# Processing a Range

Multiple choice

How do you get the number of rows in a `Range`?

A
`rRange.Rows`
B
`rRange.Count.Rows`
C
`rRange.Rows.Count`
D

Ask a nearby goat.

Not graded. So why do it?

Lesson contents

Let's combine the last two lessons, and see how we can process the data in a `Range`.

### A record, another record, another...

This is from before.

- - FLASHBACK BEGINS - -

(Cue music: doodly do, doodly do, doodly do...)

Imagine we made a variable called, say, `sCurrentRecordNumber`. It holds..., er, the current record number. It would start at one:

When you're processing the next record...

Then...

Then...

`sCurrentRecordNumber` points to the record being processed.

- - FLASHBACK ENDS - -

(Cue music: doodly do, doodly do, doodly do...)

`Range`s let us do this.

### Averages

Here's the data again from the last lesson.

How would you figure out the average happiness?

Georgina

The total happiness, divided by the number of records.

Good.

So we need total happiness, and the records count.

To compute the total, we can use the accumulator pattern. It goes like this.

• total = 0
• loop over each record:
•   total = total + happiness
• end loop

This isn't VBA. It's pseudocode. Just a made-up description of what the actual code will do. Helps plan the program, without worrying about of the programmy deets.

Pattern

Loop over a data table. For each record, add a field to a total, count, or whatevs.

The line `total = total + happiness` is run over and over. Each time, the happiness for one record gets added in.

Ethan

I get the idea of the loop, but how would you get the happiness from each record?

Think back to the last lesson. This is how we got happiness for a record.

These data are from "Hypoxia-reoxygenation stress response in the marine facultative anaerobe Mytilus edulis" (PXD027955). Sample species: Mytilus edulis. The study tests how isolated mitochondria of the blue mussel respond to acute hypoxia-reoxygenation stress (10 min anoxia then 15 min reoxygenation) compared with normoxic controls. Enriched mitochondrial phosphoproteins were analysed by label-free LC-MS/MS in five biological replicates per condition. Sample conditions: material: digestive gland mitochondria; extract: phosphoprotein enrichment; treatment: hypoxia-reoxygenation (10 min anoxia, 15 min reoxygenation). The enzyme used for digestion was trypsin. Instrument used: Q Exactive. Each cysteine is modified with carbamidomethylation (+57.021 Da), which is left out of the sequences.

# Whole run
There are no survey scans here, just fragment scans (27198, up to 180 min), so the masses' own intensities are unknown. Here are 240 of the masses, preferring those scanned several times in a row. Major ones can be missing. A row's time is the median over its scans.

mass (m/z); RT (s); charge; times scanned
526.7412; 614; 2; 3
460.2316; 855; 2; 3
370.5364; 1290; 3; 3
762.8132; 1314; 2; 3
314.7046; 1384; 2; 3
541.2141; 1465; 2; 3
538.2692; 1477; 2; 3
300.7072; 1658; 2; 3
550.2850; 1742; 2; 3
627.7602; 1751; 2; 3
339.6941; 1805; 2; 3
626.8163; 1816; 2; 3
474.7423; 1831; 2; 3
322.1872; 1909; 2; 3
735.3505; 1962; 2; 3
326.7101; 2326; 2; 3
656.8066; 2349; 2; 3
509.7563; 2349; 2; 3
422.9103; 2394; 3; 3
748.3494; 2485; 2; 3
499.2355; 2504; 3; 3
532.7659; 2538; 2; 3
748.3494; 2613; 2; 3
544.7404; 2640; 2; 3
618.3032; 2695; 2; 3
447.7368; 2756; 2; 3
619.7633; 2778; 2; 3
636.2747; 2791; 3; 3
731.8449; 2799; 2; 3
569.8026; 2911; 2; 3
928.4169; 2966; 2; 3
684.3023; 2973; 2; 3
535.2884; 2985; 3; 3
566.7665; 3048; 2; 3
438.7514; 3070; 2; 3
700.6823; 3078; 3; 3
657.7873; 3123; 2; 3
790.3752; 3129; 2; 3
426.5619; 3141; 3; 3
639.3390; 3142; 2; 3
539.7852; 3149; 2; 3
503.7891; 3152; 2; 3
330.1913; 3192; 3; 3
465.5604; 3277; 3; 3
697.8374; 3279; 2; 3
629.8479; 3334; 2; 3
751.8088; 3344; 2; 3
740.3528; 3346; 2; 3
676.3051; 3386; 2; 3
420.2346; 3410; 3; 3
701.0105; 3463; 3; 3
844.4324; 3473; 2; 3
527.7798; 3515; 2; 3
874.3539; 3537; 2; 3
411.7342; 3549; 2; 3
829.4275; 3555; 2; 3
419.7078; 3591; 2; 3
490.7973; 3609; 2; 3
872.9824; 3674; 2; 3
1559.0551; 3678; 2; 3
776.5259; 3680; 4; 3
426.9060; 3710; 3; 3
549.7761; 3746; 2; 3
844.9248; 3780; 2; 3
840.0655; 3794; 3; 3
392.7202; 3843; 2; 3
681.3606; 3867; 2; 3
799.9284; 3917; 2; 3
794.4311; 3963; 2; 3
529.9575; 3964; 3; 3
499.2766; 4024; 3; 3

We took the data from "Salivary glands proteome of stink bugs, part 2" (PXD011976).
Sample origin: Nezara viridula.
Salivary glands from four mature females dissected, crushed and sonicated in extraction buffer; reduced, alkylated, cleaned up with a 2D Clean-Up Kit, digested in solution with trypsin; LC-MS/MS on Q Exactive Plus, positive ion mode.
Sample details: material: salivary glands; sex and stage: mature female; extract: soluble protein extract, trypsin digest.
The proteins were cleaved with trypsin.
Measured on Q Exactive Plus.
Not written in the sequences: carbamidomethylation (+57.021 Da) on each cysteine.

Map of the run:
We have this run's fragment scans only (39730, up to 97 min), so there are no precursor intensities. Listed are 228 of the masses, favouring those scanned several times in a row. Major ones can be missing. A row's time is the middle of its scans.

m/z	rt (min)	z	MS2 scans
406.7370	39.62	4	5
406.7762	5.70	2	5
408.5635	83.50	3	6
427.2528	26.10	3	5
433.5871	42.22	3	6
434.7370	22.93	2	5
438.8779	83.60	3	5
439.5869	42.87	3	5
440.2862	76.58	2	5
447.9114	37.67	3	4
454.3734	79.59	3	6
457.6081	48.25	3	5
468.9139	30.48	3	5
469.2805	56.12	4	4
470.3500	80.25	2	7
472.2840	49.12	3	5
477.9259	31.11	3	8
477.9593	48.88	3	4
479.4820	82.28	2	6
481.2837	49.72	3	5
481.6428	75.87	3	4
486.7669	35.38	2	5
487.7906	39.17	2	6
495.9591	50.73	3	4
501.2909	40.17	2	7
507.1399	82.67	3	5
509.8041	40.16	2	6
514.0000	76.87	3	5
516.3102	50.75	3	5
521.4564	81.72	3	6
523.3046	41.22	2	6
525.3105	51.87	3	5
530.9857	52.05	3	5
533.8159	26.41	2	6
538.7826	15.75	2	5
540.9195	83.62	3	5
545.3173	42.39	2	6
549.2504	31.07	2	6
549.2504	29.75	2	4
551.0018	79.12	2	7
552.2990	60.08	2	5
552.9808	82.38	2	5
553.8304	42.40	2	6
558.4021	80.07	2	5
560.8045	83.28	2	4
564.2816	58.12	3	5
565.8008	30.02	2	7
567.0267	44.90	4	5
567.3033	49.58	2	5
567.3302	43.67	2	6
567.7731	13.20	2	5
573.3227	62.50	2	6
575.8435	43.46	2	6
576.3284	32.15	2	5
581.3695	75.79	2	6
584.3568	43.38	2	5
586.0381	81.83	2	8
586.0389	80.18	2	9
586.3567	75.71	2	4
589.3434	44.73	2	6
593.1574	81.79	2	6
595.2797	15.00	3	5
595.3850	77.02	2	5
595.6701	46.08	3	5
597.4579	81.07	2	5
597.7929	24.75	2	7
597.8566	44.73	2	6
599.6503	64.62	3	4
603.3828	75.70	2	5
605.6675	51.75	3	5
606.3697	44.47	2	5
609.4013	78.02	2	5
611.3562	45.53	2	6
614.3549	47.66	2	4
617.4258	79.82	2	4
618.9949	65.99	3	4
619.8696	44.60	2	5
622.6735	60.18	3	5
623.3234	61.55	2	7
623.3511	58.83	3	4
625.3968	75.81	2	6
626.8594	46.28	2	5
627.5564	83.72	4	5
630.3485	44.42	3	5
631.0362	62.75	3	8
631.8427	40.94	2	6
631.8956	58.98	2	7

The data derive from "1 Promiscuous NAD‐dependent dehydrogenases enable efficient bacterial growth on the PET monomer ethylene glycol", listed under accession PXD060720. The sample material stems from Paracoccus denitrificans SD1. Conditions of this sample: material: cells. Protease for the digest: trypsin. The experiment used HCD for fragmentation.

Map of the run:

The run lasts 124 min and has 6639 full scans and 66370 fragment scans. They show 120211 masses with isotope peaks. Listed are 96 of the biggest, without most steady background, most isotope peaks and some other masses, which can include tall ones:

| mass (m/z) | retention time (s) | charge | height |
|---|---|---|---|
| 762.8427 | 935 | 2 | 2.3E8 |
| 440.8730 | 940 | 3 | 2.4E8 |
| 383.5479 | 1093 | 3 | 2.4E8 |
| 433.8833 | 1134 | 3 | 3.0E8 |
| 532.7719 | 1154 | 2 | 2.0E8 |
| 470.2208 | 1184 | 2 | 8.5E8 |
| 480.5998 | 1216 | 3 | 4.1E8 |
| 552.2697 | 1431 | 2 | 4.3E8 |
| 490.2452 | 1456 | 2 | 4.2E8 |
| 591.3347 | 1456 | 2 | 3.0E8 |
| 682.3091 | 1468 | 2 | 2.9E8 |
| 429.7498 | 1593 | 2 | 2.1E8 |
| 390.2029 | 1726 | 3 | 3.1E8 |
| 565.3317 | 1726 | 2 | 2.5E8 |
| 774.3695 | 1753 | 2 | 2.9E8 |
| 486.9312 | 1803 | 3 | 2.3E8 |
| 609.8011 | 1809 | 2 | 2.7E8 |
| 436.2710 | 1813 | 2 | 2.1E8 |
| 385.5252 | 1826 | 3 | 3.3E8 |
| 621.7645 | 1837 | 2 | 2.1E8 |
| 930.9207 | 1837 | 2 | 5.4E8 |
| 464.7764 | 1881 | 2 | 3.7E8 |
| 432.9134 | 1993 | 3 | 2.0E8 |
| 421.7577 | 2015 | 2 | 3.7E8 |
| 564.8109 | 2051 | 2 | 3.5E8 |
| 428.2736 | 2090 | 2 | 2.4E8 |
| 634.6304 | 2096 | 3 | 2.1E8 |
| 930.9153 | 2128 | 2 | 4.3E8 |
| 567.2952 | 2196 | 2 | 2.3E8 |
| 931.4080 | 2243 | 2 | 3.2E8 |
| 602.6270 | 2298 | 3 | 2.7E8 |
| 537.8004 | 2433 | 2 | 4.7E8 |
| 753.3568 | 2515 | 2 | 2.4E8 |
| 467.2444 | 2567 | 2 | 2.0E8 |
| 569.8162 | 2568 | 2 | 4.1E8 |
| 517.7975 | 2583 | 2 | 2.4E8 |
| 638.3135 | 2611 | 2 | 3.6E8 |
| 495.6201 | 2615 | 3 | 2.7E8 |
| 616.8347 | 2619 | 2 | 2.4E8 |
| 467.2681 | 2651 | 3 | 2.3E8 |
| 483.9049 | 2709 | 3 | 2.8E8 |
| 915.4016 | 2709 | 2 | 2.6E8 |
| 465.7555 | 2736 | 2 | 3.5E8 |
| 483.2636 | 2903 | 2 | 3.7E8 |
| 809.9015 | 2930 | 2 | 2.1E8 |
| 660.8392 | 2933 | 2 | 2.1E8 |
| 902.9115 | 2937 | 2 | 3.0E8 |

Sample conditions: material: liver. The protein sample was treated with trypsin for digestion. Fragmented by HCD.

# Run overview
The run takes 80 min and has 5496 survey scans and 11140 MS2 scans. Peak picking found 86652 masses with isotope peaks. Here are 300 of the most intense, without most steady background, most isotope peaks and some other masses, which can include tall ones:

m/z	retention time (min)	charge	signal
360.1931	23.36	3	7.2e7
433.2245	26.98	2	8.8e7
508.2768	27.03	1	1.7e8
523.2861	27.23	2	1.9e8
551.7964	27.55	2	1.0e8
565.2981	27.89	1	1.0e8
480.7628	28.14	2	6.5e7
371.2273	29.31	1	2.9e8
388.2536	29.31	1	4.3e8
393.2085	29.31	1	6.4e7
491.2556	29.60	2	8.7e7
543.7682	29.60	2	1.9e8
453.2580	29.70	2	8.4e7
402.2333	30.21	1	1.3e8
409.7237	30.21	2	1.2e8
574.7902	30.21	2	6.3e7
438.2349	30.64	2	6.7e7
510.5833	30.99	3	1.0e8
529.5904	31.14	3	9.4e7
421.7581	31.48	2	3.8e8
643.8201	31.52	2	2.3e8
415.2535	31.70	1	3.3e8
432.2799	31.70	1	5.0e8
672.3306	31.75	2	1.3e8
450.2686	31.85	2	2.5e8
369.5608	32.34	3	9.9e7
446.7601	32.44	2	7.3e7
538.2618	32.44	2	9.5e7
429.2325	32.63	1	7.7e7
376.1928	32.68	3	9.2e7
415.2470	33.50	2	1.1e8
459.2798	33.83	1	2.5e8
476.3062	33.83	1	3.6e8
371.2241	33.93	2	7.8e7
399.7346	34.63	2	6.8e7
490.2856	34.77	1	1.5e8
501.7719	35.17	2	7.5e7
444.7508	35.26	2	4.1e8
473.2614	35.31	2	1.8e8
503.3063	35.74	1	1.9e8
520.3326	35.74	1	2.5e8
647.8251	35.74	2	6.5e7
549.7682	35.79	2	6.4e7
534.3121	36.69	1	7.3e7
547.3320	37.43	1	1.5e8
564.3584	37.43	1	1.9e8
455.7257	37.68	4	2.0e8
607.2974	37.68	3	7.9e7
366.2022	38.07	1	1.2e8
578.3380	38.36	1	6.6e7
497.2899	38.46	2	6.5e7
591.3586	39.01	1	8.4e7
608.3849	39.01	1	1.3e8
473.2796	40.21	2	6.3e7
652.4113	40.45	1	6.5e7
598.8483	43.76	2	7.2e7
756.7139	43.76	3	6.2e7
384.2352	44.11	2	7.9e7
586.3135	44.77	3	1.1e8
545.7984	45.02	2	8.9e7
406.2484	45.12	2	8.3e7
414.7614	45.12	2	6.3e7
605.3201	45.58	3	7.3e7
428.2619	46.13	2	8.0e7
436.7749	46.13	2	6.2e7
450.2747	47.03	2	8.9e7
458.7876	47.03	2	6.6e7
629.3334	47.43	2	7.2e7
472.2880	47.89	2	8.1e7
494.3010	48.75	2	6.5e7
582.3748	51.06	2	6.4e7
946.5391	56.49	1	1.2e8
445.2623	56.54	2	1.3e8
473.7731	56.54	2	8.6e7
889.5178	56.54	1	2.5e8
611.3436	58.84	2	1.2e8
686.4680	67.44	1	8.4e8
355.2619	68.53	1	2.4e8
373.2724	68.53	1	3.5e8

• sGoatHappiness = rGoatDataTable.Cells(sCurrentRecordNumber, HAPPINESS_FIELD)

`sCurrentRecordNumber` is a variable, telling VBA which record of `rGoatDataTable` to look in.

If `sCurrentRecordNumber` is 1, then...

• sGoatHappiness = rGoatDataTable.Cells(sCurrentRecordNumber, HAPPINESS_FIELD)

...looks in record 1.

Ray

Isn't that record 3?

No, that's row 3 you're seeing. The data for record 1 starts in row 3, because the `Range` starts in row 3.

An easy mistake to make. In fact, I made that mistake, when I was writing one of the sample programs for these lessons.

Anyway, back to how you access a record's happiness.

If `sCurrentRecordNumber` is 2, then...

• sGoatHappiness = rGoatDataTable.Cells(sCurrentRecordNumber, HAPPINESS_FIELD)

...looks in record 2.

And so on, until we get to the end of the range. At that point, `sCurrentRecordNumber` is 13, so...

• sGoatHappiness = rGoatDataTable.Cells(sCurrentRecordNumber, HAPPINESS_FIELD)

...looks in record 13.

We could access each record's happiness like this:

• rGoatDataTable.Cells(1, HAPPINESS_FIELD)
• rGoatDataTable.Cells(2, HAPPINESS_FIELD)
• rGoatDataTable.Cells(3, HAPPINESS_FIELD)
• ...
• rGoatDataTable.Cells(13, HAPPINESS_FIELD)

Then we could total them up:

• sTotalHappiness = 0
• sTotalHappiness = sTotalHappiness + rGoatDataTable.Cells(1, HAPPINESS_FIELD)
• sTotalHappiness = sTotalHappiness + rGoatDataTable.Cells(2, HAPPINESS_FIELD)
• sTotalHappiness = sTotalHappiness + rGoatDataTable.Cells(3, HAPPINESS_FIELD)
• ...
• sTotalHappiness = sTotalHappiness + rGoatDataTable.Cells(13, HAPPINESS_FIELD)

Not too bad when there are 13 records, but what if there are 128? Or 8,192? ACK!